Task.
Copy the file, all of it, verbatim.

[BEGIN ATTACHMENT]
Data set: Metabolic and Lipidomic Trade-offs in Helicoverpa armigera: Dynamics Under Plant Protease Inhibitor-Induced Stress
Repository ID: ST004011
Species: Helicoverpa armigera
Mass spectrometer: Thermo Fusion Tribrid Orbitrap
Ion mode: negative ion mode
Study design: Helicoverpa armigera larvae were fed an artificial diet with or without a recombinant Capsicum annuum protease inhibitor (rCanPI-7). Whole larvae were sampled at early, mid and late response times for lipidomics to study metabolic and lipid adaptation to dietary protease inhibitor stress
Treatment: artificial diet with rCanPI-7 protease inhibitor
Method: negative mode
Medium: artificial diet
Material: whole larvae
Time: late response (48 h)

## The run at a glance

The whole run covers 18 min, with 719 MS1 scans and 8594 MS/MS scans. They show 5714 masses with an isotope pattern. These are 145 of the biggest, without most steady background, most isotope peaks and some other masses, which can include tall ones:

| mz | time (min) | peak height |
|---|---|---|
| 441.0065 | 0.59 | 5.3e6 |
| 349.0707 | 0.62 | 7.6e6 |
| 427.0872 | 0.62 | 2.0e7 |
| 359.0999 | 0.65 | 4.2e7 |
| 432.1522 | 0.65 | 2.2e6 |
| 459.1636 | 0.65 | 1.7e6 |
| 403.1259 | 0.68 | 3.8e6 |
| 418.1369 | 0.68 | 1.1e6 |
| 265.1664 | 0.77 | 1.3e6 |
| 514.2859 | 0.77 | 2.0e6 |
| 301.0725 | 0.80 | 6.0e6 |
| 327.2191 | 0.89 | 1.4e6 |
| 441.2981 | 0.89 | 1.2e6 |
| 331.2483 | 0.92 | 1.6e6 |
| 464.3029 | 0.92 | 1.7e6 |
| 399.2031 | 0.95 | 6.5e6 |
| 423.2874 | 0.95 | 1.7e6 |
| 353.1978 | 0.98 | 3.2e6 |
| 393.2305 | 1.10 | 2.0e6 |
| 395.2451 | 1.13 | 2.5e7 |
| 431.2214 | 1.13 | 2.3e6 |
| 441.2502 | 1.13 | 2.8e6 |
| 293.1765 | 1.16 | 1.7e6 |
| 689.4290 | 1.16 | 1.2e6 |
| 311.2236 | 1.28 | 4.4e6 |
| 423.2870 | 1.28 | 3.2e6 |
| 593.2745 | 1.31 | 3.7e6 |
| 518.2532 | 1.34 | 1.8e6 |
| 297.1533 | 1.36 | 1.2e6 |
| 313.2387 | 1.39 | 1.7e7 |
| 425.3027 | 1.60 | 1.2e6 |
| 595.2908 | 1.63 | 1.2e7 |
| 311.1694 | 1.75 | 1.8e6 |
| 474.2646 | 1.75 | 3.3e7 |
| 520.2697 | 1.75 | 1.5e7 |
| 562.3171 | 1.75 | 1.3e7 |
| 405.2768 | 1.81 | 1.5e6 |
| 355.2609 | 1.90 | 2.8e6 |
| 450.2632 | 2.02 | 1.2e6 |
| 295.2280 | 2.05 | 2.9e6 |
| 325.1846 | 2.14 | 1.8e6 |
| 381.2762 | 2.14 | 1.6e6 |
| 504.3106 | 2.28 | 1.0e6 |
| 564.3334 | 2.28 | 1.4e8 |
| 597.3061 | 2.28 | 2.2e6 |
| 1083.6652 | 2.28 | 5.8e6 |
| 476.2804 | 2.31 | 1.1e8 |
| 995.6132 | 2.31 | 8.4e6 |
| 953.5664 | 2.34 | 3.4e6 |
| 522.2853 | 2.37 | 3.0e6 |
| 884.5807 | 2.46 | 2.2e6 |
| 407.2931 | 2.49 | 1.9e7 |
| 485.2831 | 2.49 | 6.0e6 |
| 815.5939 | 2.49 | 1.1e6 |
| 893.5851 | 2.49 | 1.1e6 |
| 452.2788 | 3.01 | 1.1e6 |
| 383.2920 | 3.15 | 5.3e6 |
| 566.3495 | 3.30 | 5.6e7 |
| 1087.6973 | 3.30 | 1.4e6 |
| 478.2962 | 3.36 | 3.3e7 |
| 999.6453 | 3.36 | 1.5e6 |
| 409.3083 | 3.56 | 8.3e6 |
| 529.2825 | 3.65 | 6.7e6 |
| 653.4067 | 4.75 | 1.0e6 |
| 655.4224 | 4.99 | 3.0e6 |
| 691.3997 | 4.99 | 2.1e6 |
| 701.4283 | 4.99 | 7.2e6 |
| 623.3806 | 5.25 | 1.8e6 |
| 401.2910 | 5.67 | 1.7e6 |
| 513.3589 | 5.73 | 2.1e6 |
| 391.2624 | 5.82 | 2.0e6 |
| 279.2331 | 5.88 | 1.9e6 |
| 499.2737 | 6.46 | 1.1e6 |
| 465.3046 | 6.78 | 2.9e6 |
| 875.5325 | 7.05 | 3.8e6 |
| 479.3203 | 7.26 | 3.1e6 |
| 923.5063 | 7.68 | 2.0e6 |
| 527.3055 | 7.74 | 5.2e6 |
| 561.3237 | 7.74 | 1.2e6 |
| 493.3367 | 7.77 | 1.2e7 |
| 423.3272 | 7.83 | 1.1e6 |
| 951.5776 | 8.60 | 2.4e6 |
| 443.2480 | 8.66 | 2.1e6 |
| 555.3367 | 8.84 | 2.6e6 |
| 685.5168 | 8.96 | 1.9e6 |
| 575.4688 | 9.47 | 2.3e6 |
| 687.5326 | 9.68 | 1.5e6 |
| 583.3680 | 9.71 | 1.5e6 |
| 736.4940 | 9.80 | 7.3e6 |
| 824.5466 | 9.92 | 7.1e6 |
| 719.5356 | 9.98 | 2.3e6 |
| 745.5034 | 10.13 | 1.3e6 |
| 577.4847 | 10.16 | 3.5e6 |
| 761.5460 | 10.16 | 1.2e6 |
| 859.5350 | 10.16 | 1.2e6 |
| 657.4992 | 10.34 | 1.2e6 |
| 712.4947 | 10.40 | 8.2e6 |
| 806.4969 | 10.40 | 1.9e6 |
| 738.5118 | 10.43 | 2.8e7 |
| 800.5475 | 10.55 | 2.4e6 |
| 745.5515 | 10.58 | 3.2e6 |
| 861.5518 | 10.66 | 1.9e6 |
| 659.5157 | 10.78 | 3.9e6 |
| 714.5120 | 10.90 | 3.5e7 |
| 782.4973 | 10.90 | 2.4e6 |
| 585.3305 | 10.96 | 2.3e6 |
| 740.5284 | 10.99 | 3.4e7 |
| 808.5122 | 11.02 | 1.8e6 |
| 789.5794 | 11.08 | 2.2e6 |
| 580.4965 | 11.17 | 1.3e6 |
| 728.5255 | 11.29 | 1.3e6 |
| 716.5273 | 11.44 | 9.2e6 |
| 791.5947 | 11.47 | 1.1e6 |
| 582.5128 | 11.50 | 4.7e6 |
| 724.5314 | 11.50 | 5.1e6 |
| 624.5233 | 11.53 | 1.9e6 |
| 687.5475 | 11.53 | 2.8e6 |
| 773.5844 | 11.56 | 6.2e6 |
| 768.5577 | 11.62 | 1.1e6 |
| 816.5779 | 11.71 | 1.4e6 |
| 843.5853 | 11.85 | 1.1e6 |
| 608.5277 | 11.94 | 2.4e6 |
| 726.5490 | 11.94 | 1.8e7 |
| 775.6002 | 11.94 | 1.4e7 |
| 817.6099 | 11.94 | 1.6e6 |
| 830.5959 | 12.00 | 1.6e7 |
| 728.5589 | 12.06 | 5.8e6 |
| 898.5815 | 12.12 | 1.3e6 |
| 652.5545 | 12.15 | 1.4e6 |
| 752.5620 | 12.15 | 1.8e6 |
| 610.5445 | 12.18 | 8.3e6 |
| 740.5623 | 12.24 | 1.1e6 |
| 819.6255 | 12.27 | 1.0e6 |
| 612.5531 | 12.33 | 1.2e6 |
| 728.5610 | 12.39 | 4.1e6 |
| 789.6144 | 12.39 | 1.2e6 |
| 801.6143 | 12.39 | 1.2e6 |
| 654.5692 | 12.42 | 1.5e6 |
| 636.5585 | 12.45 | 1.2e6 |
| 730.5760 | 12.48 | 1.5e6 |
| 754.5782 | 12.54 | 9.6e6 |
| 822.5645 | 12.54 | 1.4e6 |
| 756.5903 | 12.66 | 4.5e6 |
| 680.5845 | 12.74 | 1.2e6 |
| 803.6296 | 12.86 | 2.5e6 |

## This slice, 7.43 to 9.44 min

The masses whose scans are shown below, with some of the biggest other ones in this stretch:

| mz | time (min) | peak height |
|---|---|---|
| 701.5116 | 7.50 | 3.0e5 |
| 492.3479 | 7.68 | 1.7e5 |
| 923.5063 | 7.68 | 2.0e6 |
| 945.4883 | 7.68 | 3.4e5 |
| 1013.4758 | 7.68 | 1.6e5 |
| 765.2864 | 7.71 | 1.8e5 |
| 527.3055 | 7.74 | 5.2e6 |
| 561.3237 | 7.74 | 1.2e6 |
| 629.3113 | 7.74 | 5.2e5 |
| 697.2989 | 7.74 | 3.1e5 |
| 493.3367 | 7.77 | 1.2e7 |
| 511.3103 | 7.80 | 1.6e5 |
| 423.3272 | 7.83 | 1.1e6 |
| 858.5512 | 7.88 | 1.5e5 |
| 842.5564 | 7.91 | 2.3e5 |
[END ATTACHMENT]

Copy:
Data set: Metabolic and Lipidomic Trade-offs in Helicoverpa armigera: Dynamics Under Plant Protease Inhibitor-Induced Stress
Repository ID: ST004011
Species: Helicoverpa armigera
Mass spectrometer: Thermo Fusion Tribrid Orbitrap
Ion mode: negative ion mode
Study design: Helicoverpa armigera larvae were fed an artificial diet with or without a recombinant Capsicum annuum protease inhibitor (rCanPI-7). Whole larvae were sampled at early, mid and late response times for lipidomics to study metabolic and lipid adaptation to dietary protease inhibitor stress
Treatment: artificial diet with rCanPI-7 protease inhibitor
Method: negative mode
Medium: artificial diet
Material: whole larvae
Time: late response (48 h)

## The run at a glance

The whole run covers 18 min, with 719 MS1 scans and 8594 MS/MS scans. They show 5714 masses with an isotope pattern. These are 145 of the biggest, without most steady background, most isotope peaks and some other masses, which can include tall ones:

| mz | time (min) | peak height |
|---|---|---|
| 441.0065 | 0.59 | 5.3e6 |
| 349.0707 | 0.62 | 7.6e6 |
| 427.0872 | 0.62 | 2.0e7 |
| 359.0999 | 0.65 | 4.2e7 |
| 432.1522 | 0.65 | 2.2e6 |
| 459.1636 | 0.65 | 1.7e6 |
| 403.1259 | 0.68 | 3.8e6 |
| 418.1369 | 0.68 | 1.1e6 |
| 265.1664 | 0.77 | 1.3e6 |
| 514.2859 | 0.77 | 2.0e6 |
| 301.0725 | 0.80 | 6.0e6 |
| 327.2191 | 0.89 | 1.4e6 |
| 441.2981 | 0.89 | 1.2e6 |
| 331.2483 | 0.92 | 1.6e6 |
| 464.3029 | 0.92 | 1.7e6 |
| 399.2031 | 0.95 | 6.5e6 |
| 423.2874 | 0.95 | 1.7e6 |
| 353.1978 | 0.98 | 3.2e6 |
| 393.2305 | 1.10 | 2.0e6 |
| 395.2451 | 1.13 | 2.5e7 |
| 431.2214 | 1.13 | 2.3e6 |
| 441.2502 | 1.13 | 2.8e6 |
| 293.1765 | 1.16 | 1.7e6 |
| 689.4290 | 1.16 | 1.2e6 |
| 311.2236 | 1.28 | 4.4e6 |
| 423.2870 | 1.28 | 3.2e6 |
| 593.2745 | 1.31 | 3.7e6 |
| 518.2532 | 1.34 | 1.8e6 |
| 297.1533 | 1.36 | 1.2e6 |
| 313.2387 | 1.39 | 1.7e7 |
| 425.3027 | 1.60 | 1.2e6 |
| 595.2908 | 1.63 | 1.2e7 |
| 311.1694 | 1.75 | 1.8e6 |
| 474.2646 | 1.75 | 3.3e7 |
| 520.2697 | 1.75 | 1.5e7 |
| 562.3171 | 1.75 | 1.3e7 |
| 405.2768 | 1.81 | 1.5e6 |
| 355.2609 | 1.90 | 2.8e6 |
| 450.2632 | 2.02 | 1.2e6 |
| 295.2280 | 2.05 | 2.9e6 |
| 325.1846 | 2.14 | 1.8e6 |
| 381.2762 | 2.14 | 1.6e6 |
| 504.3106 | 2.28 | 1.0e6 |
| 564.3334 | 2.28 | 1.4e8 |
| 597.3061 | 2.28 | 2.2e6 |
| 1083.6652 | 2.28 | 5.8e6 |
| 476.2804 | 2.31 | 1.1e8 |
| 995.6132 | 2.31 | 8.4e6 |
| 953.5664 | 2.34 | 3.4e6 |
| 522.2853 | 2.37 | 3.0e6 |
| 884.5807 | 2.46 | 2.2e6 |
| 407.2931 | 2.49 | 1.9e7 |
| 485.2831 | 2.49 | 6.0e6 |
| 815.5939 | 2.49 | 1.1e6 |
| 893.5851 | 2.49 | 1.1e6 |
| 452.2788 | 3.01 | 1.1e6 |
| 383.2920 | 3.15 | 5.3e6 |
| 566.3495 | 3.30 | 5.6e7 |
| 1087.6973 | 3.30 | 1.4e6 |
| 478.2962 | 3.36 | 3.3e7 |
| 999.6453 | 3.36 | 1.5e6 |
| 409.3083 | 3.56 | 8.3e6 |
| 529.2825 | 3.65 | 6.7e6 |
| 653.4067 | 4.75 | 1.0e6 |
| 655.4224 | 4.99 | 3.0e6 |
| 691.3997 | 4.99 | 2.1e6 |
| 701.4283 | 4.99 | 7.2e6 |
| 623.3806 | 5.25 | 1.8e6 |
| 401.2910 | 5.67 | 1.7e6 |
| 513.3589 | 5.73 | 2.1e6 |
| 391.2624 | 5.82 | 2.0e6 |
| 279.2331 | 5.88 | 1.9e6 |
| 499.2737 | 6.46 | 1.1e6 |
| 465.3046 | 6.78 | 2.9e6 |
| 875.5325 | 7.05 | 3.8e6 |
| 479.3203 | 7.26 | 3.1e6 |
| 923.5063 | 7.68 | 2.0e6 |
| 527.3055 | 7.74 | 5.2e6 |
| 561.3237 | 7.74 | 1.2e6 |
| 493.3367 | 7.77 | 1.2e7 |
| 423.3272 | 7.83 | 1.1e6 |
| 951.5776 | 8.60 | 2.4e6 |
| 443.2480 | 8.66 | 2.1e6 |
| 555.3367 | 8.84 | 2.6e6 |
| 685.5168 | 8.96 | 1.9e6 |
| 575.4688 | 9.47 | 2.3e6 |
| 687.5326 | 9.68 | 1.5e6 |
| 583.3680 | 9.71 | 1.5e6 |
| 736.4940 | 9.80 | 7.3e6 |
| 824.5466 | 9.92 | 7.1e6 |
| 719.5356 | 9.98 | 2.3e6 |
| 745.5034 | 10.13 | 1.3e6 |
| 577.4847 | 10.16 | 3.5e6 |
| 761.5460 | 10.16 | 1.2e6 |
| 859.5350 | 10.16 | 1.2e6 |
| 657.4992 | 10.34 | 1.2e6 |
| 712.4947 | 10.40 | 8.2e6 |
| 806.4969 | 10.40 | 1.9e6 |
| 738.5118 | 10.43 | 2.8e7 |
| 800.5475 | 10.55 | 2.4e6 |
| 745.5515 | 10.58 | 3.2e6 |
| 861.5518 | 10.66 | 1.9e6 |
| 659.5157 | 10.78 | 3.9e6 |
| 714.5120 | 10.90 | 3.5e7 |
| 782.4973 | 10.90 | 2.4e6 |
| 585.3305 | 10.96 | 2.3e6 |
| 740.5284 | 10.99 | 3.4e7 |
| 808.5122 | 11.02 | 1.8e6 |
| 789.5794 | 11.08 | 2.2e6 |
| 580.4965 | 11.17 | 1.3e6 |
| 728.5255 | 11.29 | 1.3e6 |
| 716.5273 | 11.44 | 9.2e6 |
| 791.5947 | 11.47 | 1.1e6 |
| 582.5128 | 11.50 | 4.7e6 |
| 724.5314 | 11.50 | 5.1e6 |
| 624.5233 | 11.53 | 1.9e6 |
| 687.5475 | 11.53 | 2.8e6 |
| 773.5844 | 11.56 | 6.2e6 |
| 768.5577 | 11.62 | 1.1e6 |
| 816.5779 | 11.71 | 1.4e6 |
| 843.5853 | 11.85 | 1.1e6 |
| 608.5277 | 11.94 | 2.4e6 |
| 726.5490 | 11.94 | 1.8e7 |
| 775.6002 | 11.94 | 1.4e7 |
| 817.6099 | 11.94 | 1.6e6 |
| 830.5959 | 12.00 | 1.6e7 |
| 728.5589 | 12.06 | 5.8e6 |
| 898.5815 | 12.12 | 1.3e6 |
| 652.5545 | 12.15 | 1.4e6 |
| 752.5620 | 12.15 | 1.8e6 |
| 610.5445 | 12.18 | 8.3e6 |
| 740.5623 | 12.24 | 1.1e6 |
| 819.6255 | 12.27 | 1.0e6 |
| 612.5531 | 12.33 | 1.2e6 |
| 728.5610 | 12.39 | 4.1e6 |
| 789.6144 | 12.39 | 1.2e6 |
| 801.6143 | 12.39 | 1.2e6 |
| 654.5692 | 12.42 | 1.5e6 |
| 636.5585 | 12.45 | 1.2e6 |
| 730.5760 | 12.48 | 1.5e6 |
| 754.5782 | 12.54 | 9.6e6 |
| 822.5645 | 12.54 | 1.4e6 |
| 756.5903 | 12.66 | 4.5e6 |
| 680.5845 | 12.74 | 1.2e6 |
| 803.6296 | 12.86 | 2.5e6 |

## This slice, 7.43 to 9.44 min

The masses whose scans are shown below, with some of the biggest other ones in this stretch:

| mz | time (min) | peak height |
|---|---|---|
| 701.5116 | 7.50 | 3.0e5 |
| 492.3479 | 7.68 | 1.7e5 |
| 923.5063 | 7.68 | 2.0e6 |
| 945.4883 | 7.68 | 3.4e5 |
| 1013.4758 | 7.68 | 1.6e5 |
| 765.2864 | 7.71 | 1.8e5 |
| 527.3055 | 7.74 | 5.2e6 |
| 561.3237 | 7.74 | 1.2e6 |
| 629.3113 | 7.74 | 5.2e5 |
| 697.2989 | 7.74 | 3.1e5 |
| 493.3367 | 7.77 | 1.2e7 |
| 511.3103 | 7.80 | 1.6e5 |
| 423.3272 | 7.83 | 1.1e6 |
| 858.5512 | 7.88 | 1.5e5 |
| 842.5564 | 7.91 | 2.3e5 |